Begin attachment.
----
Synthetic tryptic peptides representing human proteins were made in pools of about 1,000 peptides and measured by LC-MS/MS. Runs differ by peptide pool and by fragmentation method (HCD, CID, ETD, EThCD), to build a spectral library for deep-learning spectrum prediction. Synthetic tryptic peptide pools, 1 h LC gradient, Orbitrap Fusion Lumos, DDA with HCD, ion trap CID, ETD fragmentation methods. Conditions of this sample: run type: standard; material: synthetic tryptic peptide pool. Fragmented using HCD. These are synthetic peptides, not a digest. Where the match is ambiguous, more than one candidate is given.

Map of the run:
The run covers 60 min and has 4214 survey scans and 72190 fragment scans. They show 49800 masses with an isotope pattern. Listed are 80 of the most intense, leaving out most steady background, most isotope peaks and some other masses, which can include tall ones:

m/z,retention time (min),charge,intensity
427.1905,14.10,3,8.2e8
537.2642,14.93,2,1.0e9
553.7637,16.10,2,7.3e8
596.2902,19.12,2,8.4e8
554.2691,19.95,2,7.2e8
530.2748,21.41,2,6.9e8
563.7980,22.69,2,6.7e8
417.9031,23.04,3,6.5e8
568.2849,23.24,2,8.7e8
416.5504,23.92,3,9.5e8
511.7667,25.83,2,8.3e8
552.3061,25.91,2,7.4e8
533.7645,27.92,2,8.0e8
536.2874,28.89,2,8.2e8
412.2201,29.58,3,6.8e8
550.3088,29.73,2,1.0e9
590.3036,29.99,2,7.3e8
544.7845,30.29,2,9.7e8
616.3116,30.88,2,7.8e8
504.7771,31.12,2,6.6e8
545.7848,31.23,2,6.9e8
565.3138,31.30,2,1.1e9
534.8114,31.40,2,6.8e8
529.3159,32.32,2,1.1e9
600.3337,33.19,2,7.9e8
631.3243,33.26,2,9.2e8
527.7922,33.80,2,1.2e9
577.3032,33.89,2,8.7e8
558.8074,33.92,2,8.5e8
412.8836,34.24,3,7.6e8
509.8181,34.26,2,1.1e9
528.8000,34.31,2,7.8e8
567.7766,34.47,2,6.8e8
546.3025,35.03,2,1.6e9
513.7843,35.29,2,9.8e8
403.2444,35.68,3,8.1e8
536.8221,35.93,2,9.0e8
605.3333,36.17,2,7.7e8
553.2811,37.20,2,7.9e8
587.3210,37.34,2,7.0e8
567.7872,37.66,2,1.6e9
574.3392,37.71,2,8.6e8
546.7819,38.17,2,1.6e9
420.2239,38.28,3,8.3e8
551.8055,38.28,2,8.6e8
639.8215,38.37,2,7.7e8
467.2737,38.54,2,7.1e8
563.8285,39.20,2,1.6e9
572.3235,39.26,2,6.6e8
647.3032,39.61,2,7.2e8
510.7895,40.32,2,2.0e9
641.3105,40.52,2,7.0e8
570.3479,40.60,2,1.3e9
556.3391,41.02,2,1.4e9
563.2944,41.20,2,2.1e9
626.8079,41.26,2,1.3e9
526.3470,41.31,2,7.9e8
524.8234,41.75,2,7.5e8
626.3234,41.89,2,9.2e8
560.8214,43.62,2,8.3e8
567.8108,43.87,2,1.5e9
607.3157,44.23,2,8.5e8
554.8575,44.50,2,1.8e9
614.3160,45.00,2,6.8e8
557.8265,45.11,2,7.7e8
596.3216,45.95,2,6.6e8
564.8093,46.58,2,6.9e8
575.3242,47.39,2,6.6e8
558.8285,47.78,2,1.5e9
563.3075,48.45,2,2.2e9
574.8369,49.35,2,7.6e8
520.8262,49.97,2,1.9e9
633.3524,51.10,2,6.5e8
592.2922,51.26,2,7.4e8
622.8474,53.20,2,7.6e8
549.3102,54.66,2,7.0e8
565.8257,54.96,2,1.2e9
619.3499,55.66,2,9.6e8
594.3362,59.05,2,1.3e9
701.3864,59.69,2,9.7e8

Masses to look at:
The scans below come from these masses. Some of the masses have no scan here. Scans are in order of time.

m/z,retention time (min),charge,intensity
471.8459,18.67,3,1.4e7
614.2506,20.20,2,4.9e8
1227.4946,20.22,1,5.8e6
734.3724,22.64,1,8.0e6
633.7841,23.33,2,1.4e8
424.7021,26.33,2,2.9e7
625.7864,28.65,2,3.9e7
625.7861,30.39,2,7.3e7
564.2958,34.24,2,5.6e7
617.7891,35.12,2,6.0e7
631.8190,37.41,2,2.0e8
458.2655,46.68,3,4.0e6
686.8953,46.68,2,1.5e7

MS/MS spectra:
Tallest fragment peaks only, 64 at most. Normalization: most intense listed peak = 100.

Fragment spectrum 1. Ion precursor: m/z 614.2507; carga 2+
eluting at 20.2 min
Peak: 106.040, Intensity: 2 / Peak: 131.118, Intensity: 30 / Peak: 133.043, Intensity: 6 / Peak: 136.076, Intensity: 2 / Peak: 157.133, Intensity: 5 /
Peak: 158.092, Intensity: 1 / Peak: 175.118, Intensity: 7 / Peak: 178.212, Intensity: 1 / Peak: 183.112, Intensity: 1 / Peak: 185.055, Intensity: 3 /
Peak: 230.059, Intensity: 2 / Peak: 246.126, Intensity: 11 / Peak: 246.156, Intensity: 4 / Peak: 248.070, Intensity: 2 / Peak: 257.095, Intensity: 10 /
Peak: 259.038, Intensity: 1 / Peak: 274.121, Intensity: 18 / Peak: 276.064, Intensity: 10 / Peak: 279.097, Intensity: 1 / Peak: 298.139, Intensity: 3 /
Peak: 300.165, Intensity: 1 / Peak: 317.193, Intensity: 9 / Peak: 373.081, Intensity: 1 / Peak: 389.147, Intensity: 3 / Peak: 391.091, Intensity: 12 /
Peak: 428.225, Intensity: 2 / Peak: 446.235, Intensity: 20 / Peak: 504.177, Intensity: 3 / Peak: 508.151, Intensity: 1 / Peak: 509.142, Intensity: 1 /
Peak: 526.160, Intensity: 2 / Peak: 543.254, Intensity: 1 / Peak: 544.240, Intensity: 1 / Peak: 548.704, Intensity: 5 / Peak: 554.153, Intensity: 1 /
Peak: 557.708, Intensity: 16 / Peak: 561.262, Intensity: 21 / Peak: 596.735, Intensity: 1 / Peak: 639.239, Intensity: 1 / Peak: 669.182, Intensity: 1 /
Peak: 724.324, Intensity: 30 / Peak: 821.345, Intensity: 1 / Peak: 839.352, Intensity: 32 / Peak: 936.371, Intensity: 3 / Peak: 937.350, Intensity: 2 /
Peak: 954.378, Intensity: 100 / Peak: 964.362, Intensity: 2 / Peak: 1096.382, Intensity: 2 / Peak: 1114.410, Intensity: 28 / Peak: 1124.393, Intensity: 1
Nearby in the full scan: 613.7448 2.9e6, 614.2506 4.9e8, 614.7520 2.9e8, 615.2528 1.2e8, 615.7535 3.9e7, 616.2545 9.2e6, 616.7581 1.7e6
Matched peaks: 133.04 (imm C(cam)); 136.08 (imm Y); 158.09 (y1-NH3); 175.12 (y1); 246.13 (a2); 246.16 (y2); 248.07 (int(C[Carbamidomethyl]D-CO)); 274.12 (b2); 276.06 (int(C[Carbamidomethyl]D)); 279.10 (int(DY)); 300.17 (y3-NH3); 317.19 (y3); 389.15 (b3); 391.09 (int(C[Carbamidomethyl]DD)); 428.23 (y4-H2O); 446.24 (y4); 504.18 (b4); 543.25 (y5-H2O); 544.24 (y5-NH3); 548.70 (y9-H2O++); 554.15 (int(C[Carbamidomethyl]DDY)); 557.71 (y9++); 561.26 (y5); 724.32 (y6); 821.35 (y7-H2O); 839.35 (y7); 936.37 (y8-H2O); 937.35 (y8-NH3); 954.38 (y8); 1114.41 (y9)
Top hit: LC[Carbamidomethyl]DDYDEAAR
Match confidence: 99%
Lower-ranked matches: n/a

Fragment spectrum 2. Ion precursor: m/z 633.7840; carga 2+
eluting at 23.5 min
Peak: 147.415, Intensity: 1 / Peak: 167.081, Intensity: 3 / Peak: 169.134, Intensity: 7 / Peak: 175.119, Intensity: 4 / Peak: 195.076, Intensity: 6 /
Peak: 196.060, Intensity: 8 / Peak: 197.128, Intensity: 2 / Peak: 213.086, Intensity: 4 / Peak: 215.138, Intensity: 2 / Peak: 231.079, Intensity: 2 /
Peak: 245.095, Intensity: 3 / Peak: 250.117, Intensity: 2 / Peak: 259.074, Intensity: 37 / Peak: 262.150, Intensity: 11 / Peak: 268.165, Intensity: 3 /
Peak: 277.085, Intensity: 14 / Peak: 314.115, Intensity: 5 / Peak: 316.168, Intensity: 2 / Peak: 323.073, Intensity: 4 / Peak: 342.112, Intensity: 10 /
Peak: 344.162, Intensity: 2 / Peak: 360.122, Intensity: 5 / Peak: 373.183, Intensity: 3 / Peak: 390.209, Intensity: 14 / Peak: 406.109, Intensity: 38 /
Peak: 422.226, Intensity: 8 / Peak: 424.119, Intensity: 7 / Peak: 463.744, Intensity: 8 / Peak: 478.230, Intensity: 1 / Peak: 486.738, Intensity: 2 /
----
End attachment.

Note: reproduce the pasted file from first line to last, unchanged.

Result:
Synthetic tryptic peptides representing human proteins were made in pools of about 1,000 peptides and measured by LC-MS/MS. Runs differ by peptide pool and by fragmentation method (HCD, CID, ETD, EThCD), to build a spectral library for deep-learning spectrum prediction. Synthetic tryptic peptide pools, 1 h LC gradient, Orbitrap Fusion Lumos, DDA with HCD, ion trap CID, ETD fragmentation methods. Conditions of this sample: run type: standard; material: synthetic tryptic peptide pool. Fragmented using HCD. These are synthetic peptides, not a digest. Where the match is ambiguous, more than one candidate is given.

Map of the run:
The run covers 60 min and has 4214 survey scans and 72190 fragment scans. They show 49800 masses with an isotope pattern. Listed are 80 of the most intense, leaving out most steady background, most isotope peaks and some other masses, which can include tall ones:

m/z,retention time (min),charge,intensity
427.1905,14.10,3,8.2e8
537.2642,14.93,2,1.0e9
553.7637,16.10,2,7.3e8
596.2902,19.12,2,8.4e8
554.2691,19.95,2,7.2e8
530.2748,21.41,2,6.9e8
563.7980,22.69,2,6.7e8
417.9031,23.04,3,6.5e8
568.2849,23.24,2,8.7e8
416.5504,23.92,3,9.5e8
511.7667,25.83,2,8.3e8
552.3061,25.91,2,7.4e8
533.7645,27.92,2,8.0e8
536.2874,28.89,2,8.2e8
412.2201,29.58,3,6.8e8
550.3088,29.73,2,1.0e9
590.3036,29.99,2,7.3e8
544.7845,30.29,2,9.7e8
616.3116,30.88,2,7.8e8
504.7771,31.12,2,6.6e8
545.7848,31.23,2,6.9e8
565.3138,31.30,2,1.1e9
534.8114,31.40,2,6.8e8
529.3159,32.32,2,1.1e9
600.3337,33.19,2,7.9e8
631.3243,33.26,2,9.2e8
527.7922,33.80,2,1.2e9
577.3032,33.89,2,8.7e8
558.8074,33.92,2,8.5e8
412.8836,34.24,3,7.6e8
509.8181,34.26,2,1.1e9
528.8000,34.31,2,7.8e8
567.7766,34.47,2,6.8e8
546.3025,35.03,2,1.6e9
513.7843,35.29,2,9.8e8
403.2444,35.68,3,8.1e8
536.8221,35.93,2,9.0e8
605.3333,36.17,2,7.7e8
553.2811,37.20,2,7.9e8
587.3210,37.34,2,7.0e8
567.7872,37.66,2,1.6e9
574.3392,37.71,2,8.6e8
546.7819,38.17,2,1.6e9
420.2239,38.28,3,8.3e8
551.8055,38.28,2,8.6e8
639.8215,38.37,2,7.7e8
467.2737,38.54,2,7.1e8
563.8285,39.20,2,1.6e9
572.3235,39.26,2,6.6e8
647.3032,39.61,2,7.2e8
510.7895,40.32,2,2.0e9
641.3105,40.52,2,7.0e8
570.3479,40.60,2,1.3e9
556.3391,41.02,2,1.4e9
563.2944,41.20,2,2.1e9
626.8079,41.26,2,1.3e9
526.3470,41.31,2,7.9e8
524.8234,41.75,2,7.5e8
626.3234,41.89,2,9.2e8
560.8214,43.62,2,8.3e8
567.8108,43.87,2,1.5e9
607.3157,44.23,2,8.5e8
554.8575,44.50,2,1.8e9
614.3160,45.00,2,6.8e8
557.8265,45.11,2,7.7e8
596.3216,45.95,2,6.6e8
564.8093,46.58,2,6.9e8
575.3242,47.39,2,6.6e8
558.8285,47.78,2,1.5e9
563.3075,48.45,2,2.2e9
574.8369,49.35,2,7.6e8
520.8262,49.97,2,1.9e9
633.3524,51.10,2,6.5e8
592.2922,51.26,2,7.4e8
622.8474,53.20,2,7.6e8
549.3102,54.66,2,7.0e8
565.8257,54.96,2,1.2e9
619.3499,55.66,2,9.6e8
594.3362,59.05,2,1.3e9
701.3864,59.69,2,9.7e8

Masses to look at:
The scans below come from these masses. Some of the masses have no scan here. Scans are in order of time.

m/z,retention time (min),charge,intensity
471.8459,18.67,3,1.4e7
614.2506,20.20,2,4.9e8
1227.4946,20.22,1,5.8e6
734.3724,22.64,1,8.0e6
633.7841,23.33,2,1.4e8
424.7021,26.33,2,2.9e7
625.7864,28.65,2,3.9e7
625.7861,30.39,2,7.3e7
564.2958,34.24,2,5.6e7
617.7891,35.12,2,6.0e7
631.8190,37.41,2,2.0e8
458.2655,46.68,3,4.0e6
686.8953,46.68,2,1.5e7

MS/MS spectra:
Tallest fragment peaks only, 64 at most. Normalization: most intense listed peak = 100.

Fragment spectrum 1. Ion precursor: m/z 614.2507; carga 2+
eluting at 20.2 min
Peak: 106.040, Intensity: 2 / Peak: 131.118, Intensity: 30 / Peak: 133.043, Intensity: 6 / Peak: 136.076, Intensity: 2 / Peak: 157.133, Intensity: 5 /
Peak: 158.092, Intensity: 1 / Peak: 175.118, Intensity: 7 / Peak: 178.212, Intensity: 1 / Peak: 183.112, Intensity: 1 / Peak: 185.055, Intensity: 3 /
Peak: 230.059, Intensity: 2 / Peak: 246.126, Intensity: 11 / Peak: 246.156, Intensity: 4 / Peak: 248.070, Intensity: 2 / Peak: 257.095, Intensity: 10 /
Peak: 259.038, Intensity: 1 / Peak: 274.121, Intensity: 18 / Peak: 276.064, Intensity: 10 / Peak: 279.097, Intensity: 1 / Peak: 298.139, Intensity: 3 /
Peak: 300.165, Intensity: 1 / Peak: 317.193, Intensity: 9 / Peak: 373.081, Intensity: 1 / Peak: 389.147, Intensity: 3 / Peak: 391.091, Intensity: 12 /
Peak: 428.225, Intensity: 2 / Peak: 446.235, Intensity: 20 / Peak: 504.177, Intensity: 3 / Peak: 508.151, Intensity: 1 / Peak: 509.142, Intensity: 1 /
Peak: 526.160, Intensity: 2 / Peak: 543.254, Intensity: 1 / Peak: 544.240, Intensity: 1 / Peak: 548.704, Intensity: 5 / Peak: 554.153, Intensity: 1 /
Peak: 557.708, Intensity: 16 / Peak: 561.262, Intensity: 21 / Peak: 596.735, Intensity: 1 / Peak: 639.239, Intensity: 1 / Peak: 669.182, Intensity: 1 /
Peak: 724.324, Intensity: 30 / Peak: 821.345, Intensity: 1 / Peak: 839.352, Intensity: 32 / Peak: 936.371, Intensity: 3 / Peak: 937.350, Intensity: 2 /
Peak: 954.378, Intensity: 100 / Peak: 964.362, Intensity: 2 / Peak: 1096.382, Intensity: 2 / Peak: 1114.410, Intensity: 28 / Peak: 1124.393, Intensity: 1
Nearby in the full scan: 613.7448 2.9e6, 614.2506 4.9e8, 614.7520 2.9e8, 615.2528 1.2e8, 615.7535 3.9e7, 616.2545 9.2e6, 616.7581 1.7e6
Matched peaks: 133.04 (imm C(cam)); 136.08 (imm Y); 158.09 (y1-NH3); 175.12 (y1); 246.13 (a2); 246.16 (y2); 248.07 (int(C[Carbamidomethyl]D-CO)); 274.12 (b2); 276.06 (int(C[Carbamidomethyl]D)); 279.10 (int(DY)); 300.17 (y3-NH3); 317.19 (y3); 389.15 (b3); 391.09 (int(C[Carbamidomethyl]DD)); 428.23 (y4-H2O); 446.24 (y4); 504.18 (b4); 543.25 (y5-H2O); 544.24 (y5-NH3); 548.70 (y9-H2O++); 554.15 (int(C[Carbamidomethyl]DDY)); 557.71 (y9++); 561.26 (y5); 724.32 (y6); 821.35 (y7-H2O); 839.35 (y7); 936.37 (y8-H2O); 937.35 (y8-NH3); 954.38 (y8); 1114.41 (y9)
Top hit: LC[Carbamidomethyl]DDYDEAAR
Match confidence: 99%
Lower-ranked matches: n/a

Fragment spectrum 2. Ion precursor: m/z 633.7840; carga 2+
eluting at 23.5 min
Peak: 147.415, Intensity: 1 / Peak: 167.081, Intensity: 3 / Peak: 169.134, Intensity: 7 / Peak: 175.119, Intensity: 4 / Peak: 195.076, Intensity: 6 /
Peak: 196.060, Intensity: 8 / Peak: 197.128, Intensity: 2 / Peak: 213.086, Intensity: 4 / Peak: 215.138, Intensity: 2 / Peak: 231.079, Intensity: 2 /
Peak: 245.095, Intensity: 3 / Peak: 250.117, Intensity: 2 / Peak: 259.074, Intensity: 37 / Peak: 262.150, Intensity: 11 / Peak: 268.165, Intensity: 3 /
Peak: 277.085, Intensity: 14 / Peak: 314.115, Intensity: 5 / Peak: 316.168, Intensity: 2 / Peak: 323.073, Intensity: 4 / Peak: 342.112, Intensity: 10 /
Peak: 344.162, Intensity: 2 / Peak: 360.122, Intensity: 5 / Peak: 373.183, Intensity: 3 / Peak: 390.209, Intensity: 14 / Peak: 406.109, Intensity: 38 /
Peak: 422.226, Intensity: 8 / Peak: 424.119, Intensity: 7 / Peak: 463.744, Intensity: 8 / Peak: 478.230, Intensity: 1 / Peak: 486.738, Intensity: 2 /